Uniwersytet Rzeszowski
Centrum Dokumentacji Współczesnej Sztuki Sakralnej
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Leszek Makówka

Katowice, University of Silesia

Abstract:

The criticism of Georgia O’Keeffe’s output focuses on abstract paintings. The author of the paper states that numerous paintings by O’Keeffe with the motif of the cross against the New Mexico landscape constitute an equally important part of her work, unknown to a broader audience. An attempt at the reconstruction of the history of the creation of the paintings, conducted on the basis of texts by their author and her contemporary critics, proves that the sign of the cross in those paintings plays a key role both in the compositional and ideological aspects. At the same time, in respect of formal solutions, those works equal the well-known paintings by the artist created as a result of transformation of a realistic subject.

Key words: Georgia O’Keeffe, New Mexico, painting, landscape, cross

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One of the greatest and most wonderful values of a good book […] is that the author may regard it as a conclusion of his course of thought, while readers as the leaven of their thinking.

Marcel Proust[1]

Georgia O’Keeffe (1887–1986) won recognition thanks to compositions in which a realistic topic became transformed into or even lost in abstract form. A specific choice of colours and forms became hallmarks of her work.[2] O’Keeffe found complete fulfillment of her artistic aspirations while living and creating in New Mexico. The paintings created there are the equivalent of her spiritual exploration and discovery.

New York – the 1920s

Before O’Keeffe “found for herself” the state of New Mexico, located in the southern U.S., she had won critical and public acclaim of her paintings created in New York. In 1917, a New York photographer, art dealer and publisher, Alfred Stieglitz, organized in the “291” gallery that he was running the first exhibition of the artist, who a few years later became his life companion, and eventually his wife. Despite the intellectual and emotional connection with Stieglitz, O’Keeffe maintained her creative individuality. In the 1920s the painter began to create paintings of largely magnified floral forms and exhibited them successfully at annual exhibitions in Stieglitz’s galleries.

O’Keeffe’s paintings sometimes resemble photos: close ups or distance views of an object. Undoubtedly, fascination with Stieglitz’s photographs exerted an influence on her painting.[3] During that period the artist developed her personal style that she was faithful to until the end of her creative career: she derived forms from nature, never ceasing to model the shapes with light and shadow, giving them the plasticity suggesting sensual swelling, reduced the volume to the simplest geometric forms, clearly shaped the composition, skillfully monumentalizing the most ordinary object which she simplified, subjected to subtle interpretation or whose colour she changed. She transformed nature, smoothing it, stripping it of unnecessary detail or introducing regularity. Her works give the impression of being monumental regardless of the actual size of a given painting. A particularly strong impact was obtained here by the certainty with which the artist filled the canvas with a few austere, uncompromising forms, arranging them dramatically. The impression of scale was also obtained by combining small elements with large forms, making the latter seem even larger.[4]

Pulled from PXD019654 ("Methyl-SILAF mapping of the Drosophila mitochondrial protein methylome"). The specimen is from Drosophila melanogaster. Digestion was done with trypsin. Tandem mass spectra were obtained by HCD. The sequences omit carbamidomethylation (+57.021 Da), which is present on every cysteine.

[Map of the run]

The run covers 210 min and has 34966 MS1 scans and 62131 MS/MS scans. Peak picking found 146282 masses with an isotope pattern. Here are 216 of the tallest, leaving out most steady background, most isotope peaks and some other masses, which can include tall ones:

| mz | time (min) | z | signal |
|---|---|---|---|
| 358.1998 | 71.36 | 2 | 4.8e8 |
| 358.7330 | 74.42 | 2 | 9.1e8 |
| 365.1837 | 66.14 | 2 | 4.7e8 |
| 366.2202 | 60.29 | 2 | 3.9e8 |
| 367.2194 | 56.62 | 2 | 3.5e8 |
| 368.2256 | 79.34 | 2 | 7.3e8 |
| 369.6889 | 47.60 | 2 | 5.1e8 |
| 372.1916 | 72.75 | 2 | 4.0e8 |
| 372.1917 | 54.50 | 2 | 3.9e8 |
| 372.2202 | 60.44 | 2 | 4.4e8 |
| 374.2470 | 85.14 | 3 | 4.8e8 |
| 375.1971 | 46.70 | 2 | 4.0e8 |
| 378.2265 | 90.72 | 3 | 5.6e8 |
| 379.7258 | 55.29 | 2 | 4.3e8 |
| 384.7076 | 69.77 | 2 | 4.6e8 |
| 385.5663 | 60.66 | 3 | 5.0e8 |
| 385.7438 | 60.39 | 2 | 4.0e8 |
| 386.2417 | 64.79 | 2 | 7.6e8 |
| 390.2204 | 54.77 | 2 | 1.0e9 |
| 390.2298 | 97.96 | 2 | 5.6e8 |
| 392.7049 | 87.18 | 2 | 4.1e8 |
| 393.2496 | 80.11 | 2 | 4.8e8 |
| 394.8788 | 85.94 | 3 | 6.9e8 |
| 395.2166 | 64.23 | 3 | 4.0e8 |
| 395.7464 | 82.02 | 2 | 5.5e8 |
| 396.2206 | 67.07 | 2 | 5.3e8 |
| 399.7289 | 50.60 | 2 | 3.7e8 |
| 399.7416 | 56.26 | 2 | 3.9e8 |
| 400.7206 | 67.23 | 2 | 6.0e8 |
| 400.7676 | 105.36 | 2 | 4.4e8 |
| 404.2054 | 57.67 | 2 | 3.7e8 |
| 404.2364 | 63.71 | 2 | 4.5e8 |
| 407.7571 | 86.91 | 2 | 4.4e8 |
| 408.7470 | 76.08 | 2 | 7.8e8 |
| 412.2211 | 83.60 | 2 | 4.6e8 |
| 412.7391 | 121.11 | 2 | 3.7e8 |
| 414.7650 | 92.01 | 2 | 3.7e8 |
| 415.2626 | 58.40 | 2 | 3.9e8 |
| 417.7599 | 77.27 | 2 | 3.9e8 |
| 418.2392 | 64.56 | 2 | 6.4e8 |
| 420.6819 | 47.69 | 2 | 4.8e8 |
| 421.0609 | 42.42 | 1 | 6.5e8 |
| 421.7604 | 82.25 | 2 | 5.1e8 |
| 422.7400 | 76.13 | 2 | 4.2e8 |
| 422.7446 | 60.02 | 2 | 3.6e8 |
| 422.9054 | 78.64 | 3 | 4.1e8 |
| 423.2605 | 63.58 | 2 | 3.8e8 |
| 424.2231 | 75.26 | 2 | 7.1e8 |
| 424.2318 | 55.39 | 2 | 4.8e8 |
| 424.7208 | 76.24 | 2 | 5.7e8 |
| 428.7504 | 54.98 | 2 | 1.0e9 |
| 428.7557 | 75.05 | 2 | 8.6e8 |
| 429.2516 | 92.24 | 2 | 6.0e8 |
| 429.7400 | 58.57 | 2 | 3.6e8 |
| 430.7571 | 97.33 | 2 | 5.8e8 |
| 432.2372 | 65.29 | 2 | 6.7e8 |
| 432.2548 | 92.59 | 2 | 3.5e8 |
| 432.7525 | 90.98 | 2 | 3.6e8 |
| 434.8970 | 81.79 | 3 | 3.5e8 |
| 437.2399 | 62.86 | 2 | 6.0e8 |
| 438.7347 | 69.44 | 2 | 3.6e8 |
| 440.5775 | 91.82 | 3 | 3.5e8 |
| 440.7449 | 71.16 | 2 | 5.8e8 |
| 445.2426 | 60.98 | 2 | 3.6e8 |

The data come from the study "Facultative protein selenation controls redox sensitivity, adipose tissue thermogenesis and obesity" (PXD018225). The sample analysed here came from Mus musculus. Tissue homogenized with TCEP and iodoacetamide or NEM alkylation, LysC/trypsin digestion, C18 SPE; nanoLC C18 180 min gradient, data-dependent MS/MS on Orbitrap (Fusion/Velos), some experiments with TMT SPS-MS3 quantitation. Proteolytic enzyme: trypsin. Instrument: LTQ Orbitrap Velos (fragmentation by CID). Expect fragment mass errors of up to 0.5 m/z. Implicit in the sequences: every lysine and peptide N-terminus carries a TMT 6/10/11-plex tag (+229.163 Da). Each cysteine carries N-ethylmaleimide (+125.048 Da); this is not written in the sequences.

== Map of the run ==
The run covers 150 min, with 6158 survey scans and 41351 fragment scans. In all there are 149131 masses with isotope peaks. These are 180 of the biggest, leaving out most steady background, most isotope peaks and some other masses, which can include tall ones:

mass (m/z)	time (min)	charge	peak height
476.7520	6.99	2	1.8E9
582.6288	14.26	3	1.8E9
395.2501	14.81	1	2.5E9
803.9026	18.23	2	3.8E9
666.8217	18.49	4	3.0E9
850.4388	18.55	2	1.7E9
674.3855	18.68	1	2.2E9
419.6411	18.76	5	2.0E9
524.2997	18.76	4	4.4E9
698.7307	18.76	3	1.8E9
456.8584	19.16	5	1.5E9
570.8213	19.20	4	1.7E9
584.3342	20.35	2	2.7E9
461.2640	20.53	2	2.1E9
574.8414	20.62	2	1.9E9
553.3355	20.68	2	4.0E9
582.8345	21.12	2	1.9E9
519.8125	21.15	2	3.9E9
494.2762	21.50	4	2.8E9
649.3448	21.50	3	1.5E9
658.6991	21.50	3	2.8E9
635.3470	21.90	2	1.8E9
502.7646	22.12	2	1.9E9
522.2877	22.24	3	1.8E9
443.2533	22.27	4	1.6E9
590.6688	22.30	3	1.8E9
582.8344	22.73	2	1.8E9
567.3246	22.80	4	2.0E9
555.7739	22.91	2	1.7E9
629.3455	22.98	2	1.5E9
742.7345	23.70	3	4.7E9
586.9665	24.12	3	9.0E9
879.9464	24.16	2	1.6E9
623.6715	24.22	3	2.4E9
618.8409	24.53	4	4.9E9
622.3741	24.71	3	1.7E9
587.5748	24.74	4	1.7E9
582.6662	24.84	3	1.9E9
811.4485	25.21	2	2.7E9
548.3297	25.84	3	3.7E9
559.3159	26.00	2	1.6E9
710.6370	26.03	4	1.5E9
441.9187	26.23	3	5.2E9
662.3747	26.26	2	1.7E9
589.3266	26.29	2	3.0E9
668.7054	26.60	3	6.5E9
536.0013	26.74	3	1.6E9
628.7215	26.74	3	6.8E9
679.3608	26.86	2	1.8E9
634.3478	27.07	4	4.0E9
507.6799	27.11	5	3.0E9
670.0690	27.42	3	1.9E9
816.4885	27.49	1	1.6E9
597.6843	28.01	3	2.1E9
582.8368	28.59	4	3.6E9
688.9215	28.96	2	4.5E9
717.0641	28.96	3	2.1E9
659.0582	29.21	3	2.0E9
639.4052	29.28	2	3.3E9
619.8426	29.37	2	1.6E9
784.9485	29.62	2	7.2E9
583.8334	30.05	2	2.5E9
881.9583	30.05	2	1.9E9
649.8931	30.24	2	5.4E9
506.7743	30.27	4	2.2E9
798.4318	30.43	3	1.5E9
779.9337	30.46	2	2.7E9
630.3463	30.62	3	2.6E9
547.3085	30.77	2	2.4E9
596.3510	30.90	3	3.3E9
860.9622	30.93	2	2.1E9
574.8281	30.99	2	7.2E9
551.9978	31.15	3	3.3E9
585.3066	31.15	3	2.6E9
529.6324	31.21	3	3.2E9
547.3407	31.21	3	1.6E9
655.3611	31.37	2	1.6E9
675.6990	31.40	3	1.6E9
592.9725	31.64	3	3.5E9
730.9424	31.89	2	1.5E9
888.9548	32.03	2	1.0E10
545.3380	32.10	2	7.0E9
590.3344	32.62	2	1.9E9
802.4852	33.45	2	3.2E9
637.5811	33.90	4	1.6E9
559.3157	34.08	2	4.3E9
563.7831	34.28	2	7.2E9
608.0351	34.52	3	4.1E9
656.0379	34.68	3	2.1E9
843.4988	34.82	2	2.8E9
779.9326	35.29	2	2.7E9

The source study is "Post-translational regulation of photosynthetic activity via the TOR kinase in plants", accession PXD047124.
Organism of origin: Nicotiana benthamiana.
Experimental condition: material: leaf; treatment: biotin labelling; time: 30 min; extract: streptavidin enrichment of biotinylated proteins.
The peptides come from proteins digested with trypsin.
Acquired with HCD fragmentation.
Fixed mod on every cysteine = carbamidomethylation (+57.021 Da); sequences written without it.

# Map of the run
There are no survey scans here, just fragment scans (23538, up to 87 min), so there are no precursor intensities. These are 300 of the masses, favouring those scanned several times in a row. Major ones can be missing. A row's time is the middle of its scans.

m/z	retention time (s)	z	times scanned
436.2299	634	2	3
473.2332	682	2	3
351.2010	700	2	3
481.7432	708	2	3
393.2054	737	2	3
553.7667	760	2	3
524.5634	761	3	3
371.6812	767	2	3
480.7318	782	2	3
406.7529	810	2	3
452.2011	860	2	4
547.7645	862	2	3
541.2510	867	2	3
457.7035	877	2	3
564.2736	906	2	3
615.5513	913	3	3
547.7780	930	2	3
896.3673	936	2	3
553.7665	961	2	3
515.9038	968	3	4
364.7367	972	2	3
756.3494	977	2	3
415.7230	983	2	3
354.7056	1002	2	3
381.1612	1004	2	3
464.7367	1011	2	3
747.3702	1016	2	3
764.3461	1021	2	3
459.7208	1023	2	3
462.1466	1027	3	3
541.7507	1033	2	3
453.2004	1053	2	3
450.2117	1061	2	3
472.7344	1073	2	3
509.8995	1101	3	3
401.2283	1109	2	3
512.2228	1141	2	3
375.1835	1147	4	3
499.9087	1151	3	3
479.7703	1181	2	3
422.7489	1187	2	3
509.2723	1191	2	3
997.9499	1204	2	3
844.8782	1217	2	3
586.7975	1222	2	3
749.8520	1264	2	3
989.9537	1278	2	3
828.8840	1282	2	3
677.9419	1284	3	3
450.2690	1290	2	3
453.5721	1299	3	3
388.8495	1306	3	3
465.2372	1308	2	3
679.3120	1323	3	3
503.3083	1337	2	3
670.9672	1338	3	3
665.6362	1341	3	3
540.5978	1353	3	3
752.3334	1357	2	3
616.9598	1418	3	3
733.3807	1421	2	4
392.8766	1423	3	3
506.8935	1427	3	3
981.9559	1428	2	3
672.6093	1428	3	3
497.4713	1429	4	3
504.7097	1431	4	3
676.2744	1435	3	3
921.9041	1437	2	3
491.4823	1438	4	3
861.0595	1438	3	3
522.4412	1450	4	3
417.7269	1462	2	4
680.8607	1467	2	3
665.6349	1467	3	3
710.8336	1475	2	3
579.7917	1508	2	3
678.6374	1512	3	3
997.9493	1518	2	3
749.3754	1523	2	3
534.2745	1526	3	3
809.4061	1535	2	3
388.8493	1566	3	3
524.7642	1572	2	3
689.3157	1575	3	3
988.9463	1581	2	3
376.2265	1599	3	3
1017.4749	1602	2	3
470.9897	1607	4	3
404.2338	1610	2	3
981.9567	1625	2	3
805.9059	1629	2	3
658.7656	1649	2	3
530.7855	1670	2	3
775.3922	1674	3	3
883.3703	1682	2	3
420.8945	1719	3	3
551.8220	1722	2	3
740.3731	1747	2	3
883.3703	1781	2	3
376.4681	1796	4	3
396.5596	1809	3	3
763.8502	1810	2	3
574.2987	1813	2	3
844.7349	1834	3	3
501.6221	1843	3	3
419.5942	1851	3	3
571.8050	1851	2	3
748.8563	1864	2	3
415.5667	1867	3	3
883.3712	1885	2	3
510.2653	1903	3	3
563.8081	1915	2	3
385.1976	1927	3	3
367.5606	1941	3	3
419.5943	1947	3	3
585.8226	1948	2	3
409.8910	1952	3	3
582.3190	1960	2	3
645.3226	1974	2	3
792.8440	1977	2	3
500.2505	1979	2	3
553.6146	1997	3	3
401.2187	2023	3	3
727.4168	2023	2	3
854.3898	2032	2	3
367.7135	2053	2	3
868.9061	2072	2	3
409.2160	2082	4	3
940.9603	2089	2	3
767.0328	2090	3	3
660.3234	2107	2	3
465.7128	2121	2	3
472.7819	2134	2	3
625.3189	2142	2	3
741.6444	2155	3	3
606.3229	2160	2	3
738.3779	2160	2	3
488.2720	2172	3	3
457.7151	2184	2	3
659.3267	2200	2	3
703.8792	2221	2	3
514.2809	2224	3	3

At that time, she became one of the leading American artists, reaching the summit of her success in the 1930s. O’Keeffe played an important role in the dissemination of American art in Europe at a time when the Old Continent still dictated new trends and directions in art. It is worth noting that she was one of the few female painters who reached such a high level of artistic influence.[5]

New Mexico – the spiritual homeland

 

In the 1920s, O’Keeffe created – apart from flower forms – paintings inspired by the city, architecture and streets of New York. However, the metropolitan inspiration slowly began to dry up. She needed new stimuli, a new place for herself, which could not only be an inspiration, but above all her spiritual space. New Mexico was to become that place, which from the late twenties she visited every year. She stopped in the town of Taos, and her stays in the South, initially fairly short at just a few weeks’ long, became prolonged to many months.

New Mexico fascinated her with scorched earth, almost untouched by civilization. Here she found everything she missed in the New York metropolitan area: the emptiness, silence, vastness of space, the blinding intensity of light and colour, the toil of life, almost mystical contact with the earth and sky. It is here that she created her “desert” images, centered on one object. She painted horizons melted in glaring sunshine, bones, mission chapels modelled from clay, crosses growing against the sky. New Mexico became a spiritual land for her.[6]

Among the most symbolic objects which she found in the South were bones: bleached, dried skulls of cows, horses and sheep. She painted them hovering above the horizon, decorated with artificial flowers, which in Mexico were placed on graves. She was fascinated by the shape of pelvic bones. The enlarged structures were shown by her in the midst of infinity like monumental, surrealistic sculptures.[7]

In New Mexico, she was, however, fascinated not only with objects, which she gave symbolic meanings. An equally important finding for her concerned the light and colour, to which she had always been extremely sensitive. In a letter to a friend she described the impression that specific colours of the dusk made on her: “I climbed way upon a pale Green Hill and in the evening light – the Sun under the clouds – the color effect was very strange – standing high on the pale green hill where I could look around at the red, yellow, purple formations – miles all around – the colors all intensified by the pale grey green I was standing on”. Unusual colours that she observed in nature constituted her own palette: and a mysterious combination of fiery and dim tones.[8]